My Audition Piece

My Audition Piece

I have been asked by my Mum and several other people to share with you the piece I read for my audition. This was written more than four years ago – things have changed since then.

Here it is:

Too Much To Ask? – Tales From The Shower Stall

Is it really too much to ask that a child of his age use soap and shampoo in conjunction with water in the shower? (and that the water may actually be warm…I guess that would be pushing too far) Does he really need to be reminded at every shower / bath time? Do I have to stand there, loofah in hand, threatening the smells of a thousand ancestors be rained down on him if he doesn’t use the powerful tools at his disposal? I mean, what is the point of showering if one doesn’t use soap? Does he not care that he smells? Does he not care that people won’t want to be close to him? He doesn’t shower for me, he showers for himself, but I guess he didn’t get that memo.

And he wonders how I know. How could I possibly guess that he leaves the bathroom unscented and unsoapenated? Maybe the fact that the bathroom still smells like him, not like the rainforest promised by the body-wash and shampoo made for the young male ‘uns that inhabit my home. It’s not like I force them all to use my fragrant body washes that would leave them smelling like a bed of roses (but would that be such a bad thing? Surely that’s better than unwashed feet and pits???) and do I really have to check that he deodorized the aforementioned pits?

He is getting dressed in his shirt and tie and suit in order to go pray at the synagogue. Out of respect for G-d, did he not think he should make a bit of a special effort? The amount of lectures I have had to listen to recently on how important it is, Mommy, that we look our best on Shabbat, Mommy, that we present ourselves in front of G-d on our day of rest, Mommy, looking our absolute best in our best clothes Mommy. I guess nowhere were they taught that looking their best MUST include smelling non-offensive.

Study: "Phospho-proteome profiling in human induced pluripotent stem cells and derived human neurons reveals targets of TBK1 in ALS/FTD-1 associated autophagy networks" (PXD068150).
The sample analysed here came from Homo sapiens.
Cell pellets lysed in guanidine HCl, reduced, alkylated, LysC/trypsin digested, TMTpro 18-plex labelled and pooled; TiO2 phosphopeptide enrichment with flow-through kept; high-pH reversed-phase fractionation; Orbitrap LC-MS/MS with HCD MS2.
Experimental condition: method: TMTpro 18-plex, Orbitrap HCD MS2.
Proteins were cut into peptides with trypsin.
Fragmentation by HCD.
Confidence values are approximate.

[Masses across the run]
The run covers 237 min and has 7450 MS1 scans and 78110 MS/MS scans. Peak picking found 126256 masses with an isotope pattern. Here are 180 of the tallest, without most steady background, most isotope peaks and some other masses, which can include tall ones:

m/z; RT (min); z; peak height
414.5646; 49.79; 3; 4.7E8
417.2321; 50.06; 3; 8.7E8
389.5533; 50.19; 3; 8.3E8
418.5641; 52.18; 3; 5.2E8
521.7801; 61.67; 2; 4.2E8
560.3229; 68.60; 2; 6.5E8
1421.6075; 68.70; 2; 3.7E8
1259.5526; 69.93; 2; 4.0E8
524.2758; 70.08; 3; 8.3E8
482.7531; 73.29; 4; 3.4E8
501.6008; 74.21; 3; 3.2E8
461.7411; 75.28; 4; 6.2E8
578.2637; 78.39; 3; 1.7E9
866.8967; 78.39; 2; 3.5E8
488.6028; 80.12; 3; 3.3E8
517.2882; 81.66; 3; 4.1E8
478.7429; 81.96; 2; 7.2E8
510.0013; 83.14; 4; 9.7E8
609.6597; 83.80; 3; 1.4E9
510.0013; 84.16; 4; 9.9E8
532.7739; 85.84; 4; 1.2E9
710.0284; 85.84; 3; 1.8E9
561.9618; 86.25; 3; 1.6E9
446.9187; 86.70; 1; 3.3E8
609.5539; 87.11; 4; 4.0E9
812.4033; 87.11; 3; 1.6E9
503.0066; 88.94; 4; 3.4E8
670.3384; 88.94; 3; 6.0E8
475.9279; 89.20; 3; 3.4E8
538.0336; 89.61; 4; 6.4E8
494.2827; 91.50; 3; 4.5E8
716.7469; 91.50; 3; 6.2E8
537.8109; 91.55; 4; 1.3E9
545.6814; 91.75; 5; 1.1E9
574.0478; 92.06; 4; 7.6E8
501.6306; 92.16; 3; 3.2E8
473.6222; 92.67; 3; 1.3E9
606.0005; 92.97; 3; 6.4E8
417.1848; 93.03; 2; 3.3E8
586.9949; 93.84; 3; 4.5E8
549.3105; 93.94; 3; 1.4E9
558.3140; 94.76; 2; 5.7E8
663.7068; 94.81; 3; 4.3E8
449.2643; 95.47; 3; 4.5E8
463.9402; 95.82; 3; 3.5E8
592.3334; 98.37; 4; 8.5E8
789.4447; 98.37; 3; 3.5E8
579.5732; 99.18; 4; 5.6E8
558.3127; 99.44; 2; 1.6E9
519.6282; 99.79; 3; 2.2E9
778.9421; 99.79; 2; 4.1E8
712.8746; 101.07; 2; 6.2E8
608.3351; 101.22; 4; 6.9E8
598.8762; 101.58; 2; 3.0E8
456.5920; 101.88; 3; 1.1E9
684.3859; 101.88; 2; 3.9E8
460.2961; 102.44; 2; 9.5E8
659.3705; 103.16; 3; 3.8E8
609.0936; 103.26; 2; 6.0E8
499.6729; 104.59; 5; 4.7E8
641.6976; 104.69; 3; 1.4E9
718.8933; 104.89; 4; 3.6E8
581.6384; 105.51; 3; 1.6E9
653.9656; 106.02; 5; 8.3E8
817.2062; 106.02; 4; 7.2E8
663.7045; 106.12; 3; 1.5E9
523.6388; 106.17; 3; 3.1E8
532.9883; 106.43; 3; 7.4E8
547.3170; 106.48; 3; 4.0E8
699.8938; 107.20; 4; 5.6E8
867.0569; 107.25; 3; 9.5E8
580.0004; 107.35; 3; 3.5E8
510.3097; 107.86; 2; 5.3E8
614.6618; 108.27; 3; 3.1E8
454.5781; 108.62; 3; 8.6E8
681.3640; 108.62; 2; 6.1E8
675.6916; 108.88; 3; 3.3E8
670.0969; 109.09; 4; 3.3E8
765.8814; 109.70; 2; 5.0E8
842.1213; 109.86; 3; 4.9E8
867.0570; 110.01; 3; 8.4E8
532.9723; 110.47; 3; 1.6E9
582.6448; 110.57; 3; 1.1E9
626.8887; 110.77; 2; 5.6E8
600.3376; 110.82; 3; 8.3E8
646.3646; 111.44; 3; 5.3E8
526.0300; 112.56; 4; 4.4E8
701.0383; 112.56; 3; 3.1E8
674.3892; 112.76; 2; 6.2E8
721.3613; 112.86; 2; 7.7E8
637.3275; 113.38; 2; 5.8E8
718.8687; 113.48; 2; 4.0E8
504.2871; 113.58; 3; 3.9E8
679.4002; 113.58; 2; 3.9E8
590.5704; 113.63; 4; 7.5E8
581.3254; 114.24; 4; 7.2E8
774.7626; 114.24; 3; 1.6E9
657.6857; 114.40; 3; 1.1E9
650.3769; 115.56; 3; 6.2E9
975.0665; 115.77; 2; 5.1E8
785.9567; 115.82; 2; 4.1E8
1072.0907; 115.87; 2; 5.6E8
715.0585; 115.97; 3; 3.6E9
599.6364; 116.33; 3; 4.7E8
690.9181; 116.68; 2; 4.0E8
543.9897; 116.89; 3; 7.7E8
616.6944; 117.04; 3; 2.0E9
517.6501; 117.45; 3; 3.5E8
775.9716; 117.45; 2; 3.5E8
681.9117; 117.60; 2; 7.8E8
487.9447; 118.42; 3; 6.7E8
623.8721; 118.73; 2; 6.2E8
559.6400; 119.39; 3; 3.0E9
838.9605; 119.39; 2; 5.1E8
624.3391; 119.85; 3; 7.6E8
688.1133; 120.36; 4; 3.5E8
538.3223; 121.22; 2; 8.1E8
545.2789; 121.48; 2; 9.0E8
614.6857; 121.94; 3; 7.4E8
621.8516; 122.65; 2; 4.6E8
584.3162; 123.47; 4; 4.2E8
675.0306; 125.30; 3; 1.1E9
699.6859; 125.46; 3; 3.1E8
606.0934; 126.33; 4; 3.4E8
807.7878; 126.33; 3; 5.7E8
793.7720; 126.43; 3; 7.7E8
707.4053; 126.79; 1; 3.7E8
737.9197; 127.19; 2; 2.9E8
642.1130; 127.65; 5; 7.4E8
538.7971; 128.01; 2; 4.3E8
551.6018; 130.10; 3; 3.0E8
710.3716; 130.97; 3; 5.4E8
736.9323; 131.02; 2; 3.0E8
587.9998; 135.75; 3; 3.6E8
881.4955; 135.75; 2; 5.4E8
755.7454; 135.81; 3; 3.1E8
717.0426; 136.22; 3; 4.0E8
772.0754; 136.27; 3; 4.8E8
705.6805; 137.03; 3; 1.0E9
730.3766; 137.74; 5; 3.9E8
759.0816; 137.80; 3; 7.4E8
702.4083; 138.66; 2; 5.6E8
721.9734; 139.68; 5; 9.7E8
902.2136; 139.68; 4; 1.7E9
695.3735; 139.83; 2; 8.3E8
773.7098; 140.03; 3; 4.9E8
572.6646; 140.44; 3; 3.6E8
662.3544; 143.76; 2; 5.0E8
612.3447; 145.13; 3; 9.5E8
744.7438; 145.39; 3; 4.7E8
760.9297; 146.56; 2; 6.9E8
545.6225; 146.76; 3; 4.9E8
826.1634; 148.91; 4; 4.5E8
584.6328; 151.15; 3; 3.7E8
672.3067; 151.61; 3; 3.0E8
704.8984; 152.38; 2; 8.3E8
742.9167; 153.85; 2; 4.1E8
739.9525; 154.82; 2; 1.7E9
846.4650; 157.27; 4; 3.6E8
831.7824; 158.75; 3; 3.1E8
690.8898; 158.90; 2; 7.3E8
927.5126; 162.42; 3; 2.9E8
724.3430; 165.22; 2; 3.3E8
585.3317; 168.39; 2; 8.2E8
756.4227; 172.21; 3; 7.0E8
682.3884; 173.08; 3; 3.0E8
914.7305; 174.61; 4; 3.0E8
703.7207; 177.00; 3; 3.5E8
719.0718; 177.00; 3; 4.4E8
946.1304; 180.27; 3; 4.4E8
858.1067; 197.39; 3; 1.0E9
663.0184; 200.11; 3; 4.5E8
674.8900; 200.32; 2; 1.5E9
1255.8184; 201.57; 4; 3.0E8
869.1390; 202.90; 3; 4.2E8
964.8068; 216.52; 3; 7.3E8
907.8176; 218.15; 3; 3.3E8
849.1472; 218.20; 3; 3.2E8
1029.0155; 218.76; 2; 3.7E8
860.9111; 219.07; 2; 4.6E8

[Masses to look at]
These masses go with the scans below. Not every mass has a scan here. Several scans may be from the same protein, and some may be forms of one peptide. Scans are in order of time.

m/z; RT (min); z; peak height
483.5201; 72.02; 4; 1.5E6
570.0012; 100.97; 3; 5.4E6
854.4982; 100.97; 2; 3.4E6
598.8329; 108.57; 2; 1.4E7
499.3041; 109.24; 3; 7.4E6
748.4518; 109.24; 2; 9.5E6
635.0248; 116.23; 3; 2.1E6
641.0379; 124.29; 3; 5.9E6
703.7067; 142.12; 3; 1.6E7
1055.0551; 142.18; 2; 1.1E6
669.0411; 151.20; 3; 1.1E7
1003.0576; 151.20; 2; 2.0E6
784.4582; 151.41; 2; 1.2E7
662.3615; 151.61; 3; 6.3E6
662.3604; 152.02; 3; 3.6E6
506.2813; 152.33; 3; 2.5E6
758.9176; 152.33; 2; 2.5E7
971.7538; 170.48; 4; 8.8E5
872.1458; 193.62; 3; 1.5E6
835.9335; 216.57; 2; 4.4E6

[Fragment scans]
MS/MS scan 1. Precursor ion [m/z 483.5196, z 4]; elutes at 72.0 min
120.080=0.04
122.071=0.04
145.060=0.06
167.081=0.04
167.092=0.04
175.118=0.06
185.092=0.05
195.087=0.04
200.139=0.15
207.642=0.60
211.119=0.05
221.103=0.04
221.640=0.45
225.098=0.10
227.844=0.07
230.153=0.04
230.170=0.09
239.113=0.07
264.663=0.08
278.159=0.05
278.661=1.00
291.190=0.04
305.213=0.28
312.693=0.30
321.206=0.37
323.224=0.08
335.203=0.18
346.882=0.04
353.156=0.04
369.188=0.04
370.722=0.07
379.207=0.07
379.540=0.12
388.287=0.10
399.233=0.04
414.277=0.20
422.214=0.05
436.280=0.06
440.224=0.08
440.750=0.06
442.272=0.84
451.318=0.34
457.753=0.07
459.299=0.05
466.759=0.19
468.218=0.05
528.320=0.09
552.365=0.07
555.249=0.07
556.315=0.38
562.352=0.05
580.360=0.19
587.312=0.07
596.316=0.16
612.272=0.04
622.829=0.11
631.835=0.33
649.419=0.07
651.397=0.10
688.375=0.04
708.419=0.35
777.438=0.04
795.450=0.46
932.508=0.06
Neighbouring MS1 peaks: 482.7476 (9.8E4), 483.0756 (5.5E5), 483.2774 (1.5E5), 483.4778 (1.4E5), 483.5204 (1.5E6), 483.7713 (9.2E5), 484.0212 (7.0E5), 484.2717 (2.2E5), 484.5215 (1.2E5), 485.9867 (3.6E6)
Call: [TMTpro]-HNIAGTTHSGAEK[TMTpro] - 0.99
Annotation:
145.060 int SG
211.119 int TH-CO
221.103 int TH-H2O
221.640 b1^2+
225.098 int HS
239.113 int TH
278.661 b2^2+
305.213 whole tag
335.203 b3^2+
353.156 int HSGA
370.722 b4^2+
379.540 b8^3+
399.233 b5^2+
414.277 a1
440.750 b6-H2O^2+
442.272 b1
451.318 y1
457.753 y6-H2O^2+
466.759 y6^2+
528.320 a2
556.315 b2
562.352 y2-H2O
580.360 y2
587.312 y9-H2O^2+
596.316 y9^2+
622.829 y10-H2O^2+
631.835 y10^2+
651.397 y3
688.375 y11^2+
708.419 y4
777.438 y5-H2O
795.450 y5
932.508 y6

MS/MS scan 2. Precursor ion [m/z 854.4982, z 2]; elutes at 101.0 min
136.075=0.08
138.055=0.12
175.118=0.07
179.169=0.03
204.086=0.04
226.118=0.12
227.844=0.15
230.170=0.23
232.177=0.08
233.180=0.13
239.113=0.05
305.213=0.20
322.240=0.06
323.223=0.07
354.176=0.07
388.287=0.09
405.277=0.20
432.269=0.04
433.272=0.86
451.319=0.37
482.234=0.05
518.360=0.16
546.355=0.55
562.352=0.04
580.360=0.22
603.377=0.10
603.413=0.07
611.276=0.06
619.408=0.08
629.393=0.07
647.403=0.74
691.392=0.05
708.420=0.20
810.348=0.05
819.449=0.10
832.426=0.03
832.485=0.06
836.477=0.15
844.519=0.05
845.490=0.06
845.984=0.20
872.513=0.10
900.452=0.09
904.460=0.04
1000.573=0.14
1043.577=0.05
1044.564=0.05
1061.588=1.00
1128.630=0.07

I just remember the days when they allowed me to bathe them, and I lathered them up and shampooed their hair and made fake Mohawks while the suds were not yet washed out, how I wrapped them up with a soft fluffy warm towel, rubbed them dry, softly, and covered them in baby lotion. They loved it. It was our special time. They smelled so yummy and pure afterwards and I felt so at peace. I was doing my Mommy job well. I deserved a raise. Now all I get is a raise in blood pressure.

Someone needs to invent a showering thingy much like they use for the car washes. The kid gets to stand in the shower stall still plugged into the waterproof MP3, and the machinery hoses him down, suds him up, washes him all over with a sponge, even in the nasty places, but gently – I do want grandchildren, thoroughly cleansing every limb and orifice, and then blows him dry with hot air.

I guess I should be happy that he actually got wet. Water is better than nothing. It wasn’t long ago that they had an elaborate system for avoiding the menace of the shower in totality. They would secrete a book under their towel, go in the bathroom and turn on the shower, close the shower doors, with them on the outside, sit and read for a good 10 minutes, take some water to fluff up their hair and make it look wet, and they were good to go. It didn’t last too long, there is only so much deodorant can mask.

Boys Boys Boys Boys. I am so blessed with 4 testosterone making individuals living under my very pink roof. They are just showing me occasional glimpses of what it would really be like if they weren’t such good not-so- little boys who love their Mommy. Right? They are just helping me to appreciate their finer points. (At this point in time I am not sure I remember what they are….something about telling me first thing in the morning how pretty I am……)

Counting my blessings…I get to spend time with my handsome little princes, and I will squeeze them tight no matter how bad they smell. I will cherish every moment I have with them – with tears of gratitude in my eyes for the privilege of raising them, and for the gift of motherhood.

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1 Comment

  1. Melissa / Gana says:

    Love this. What a cute story.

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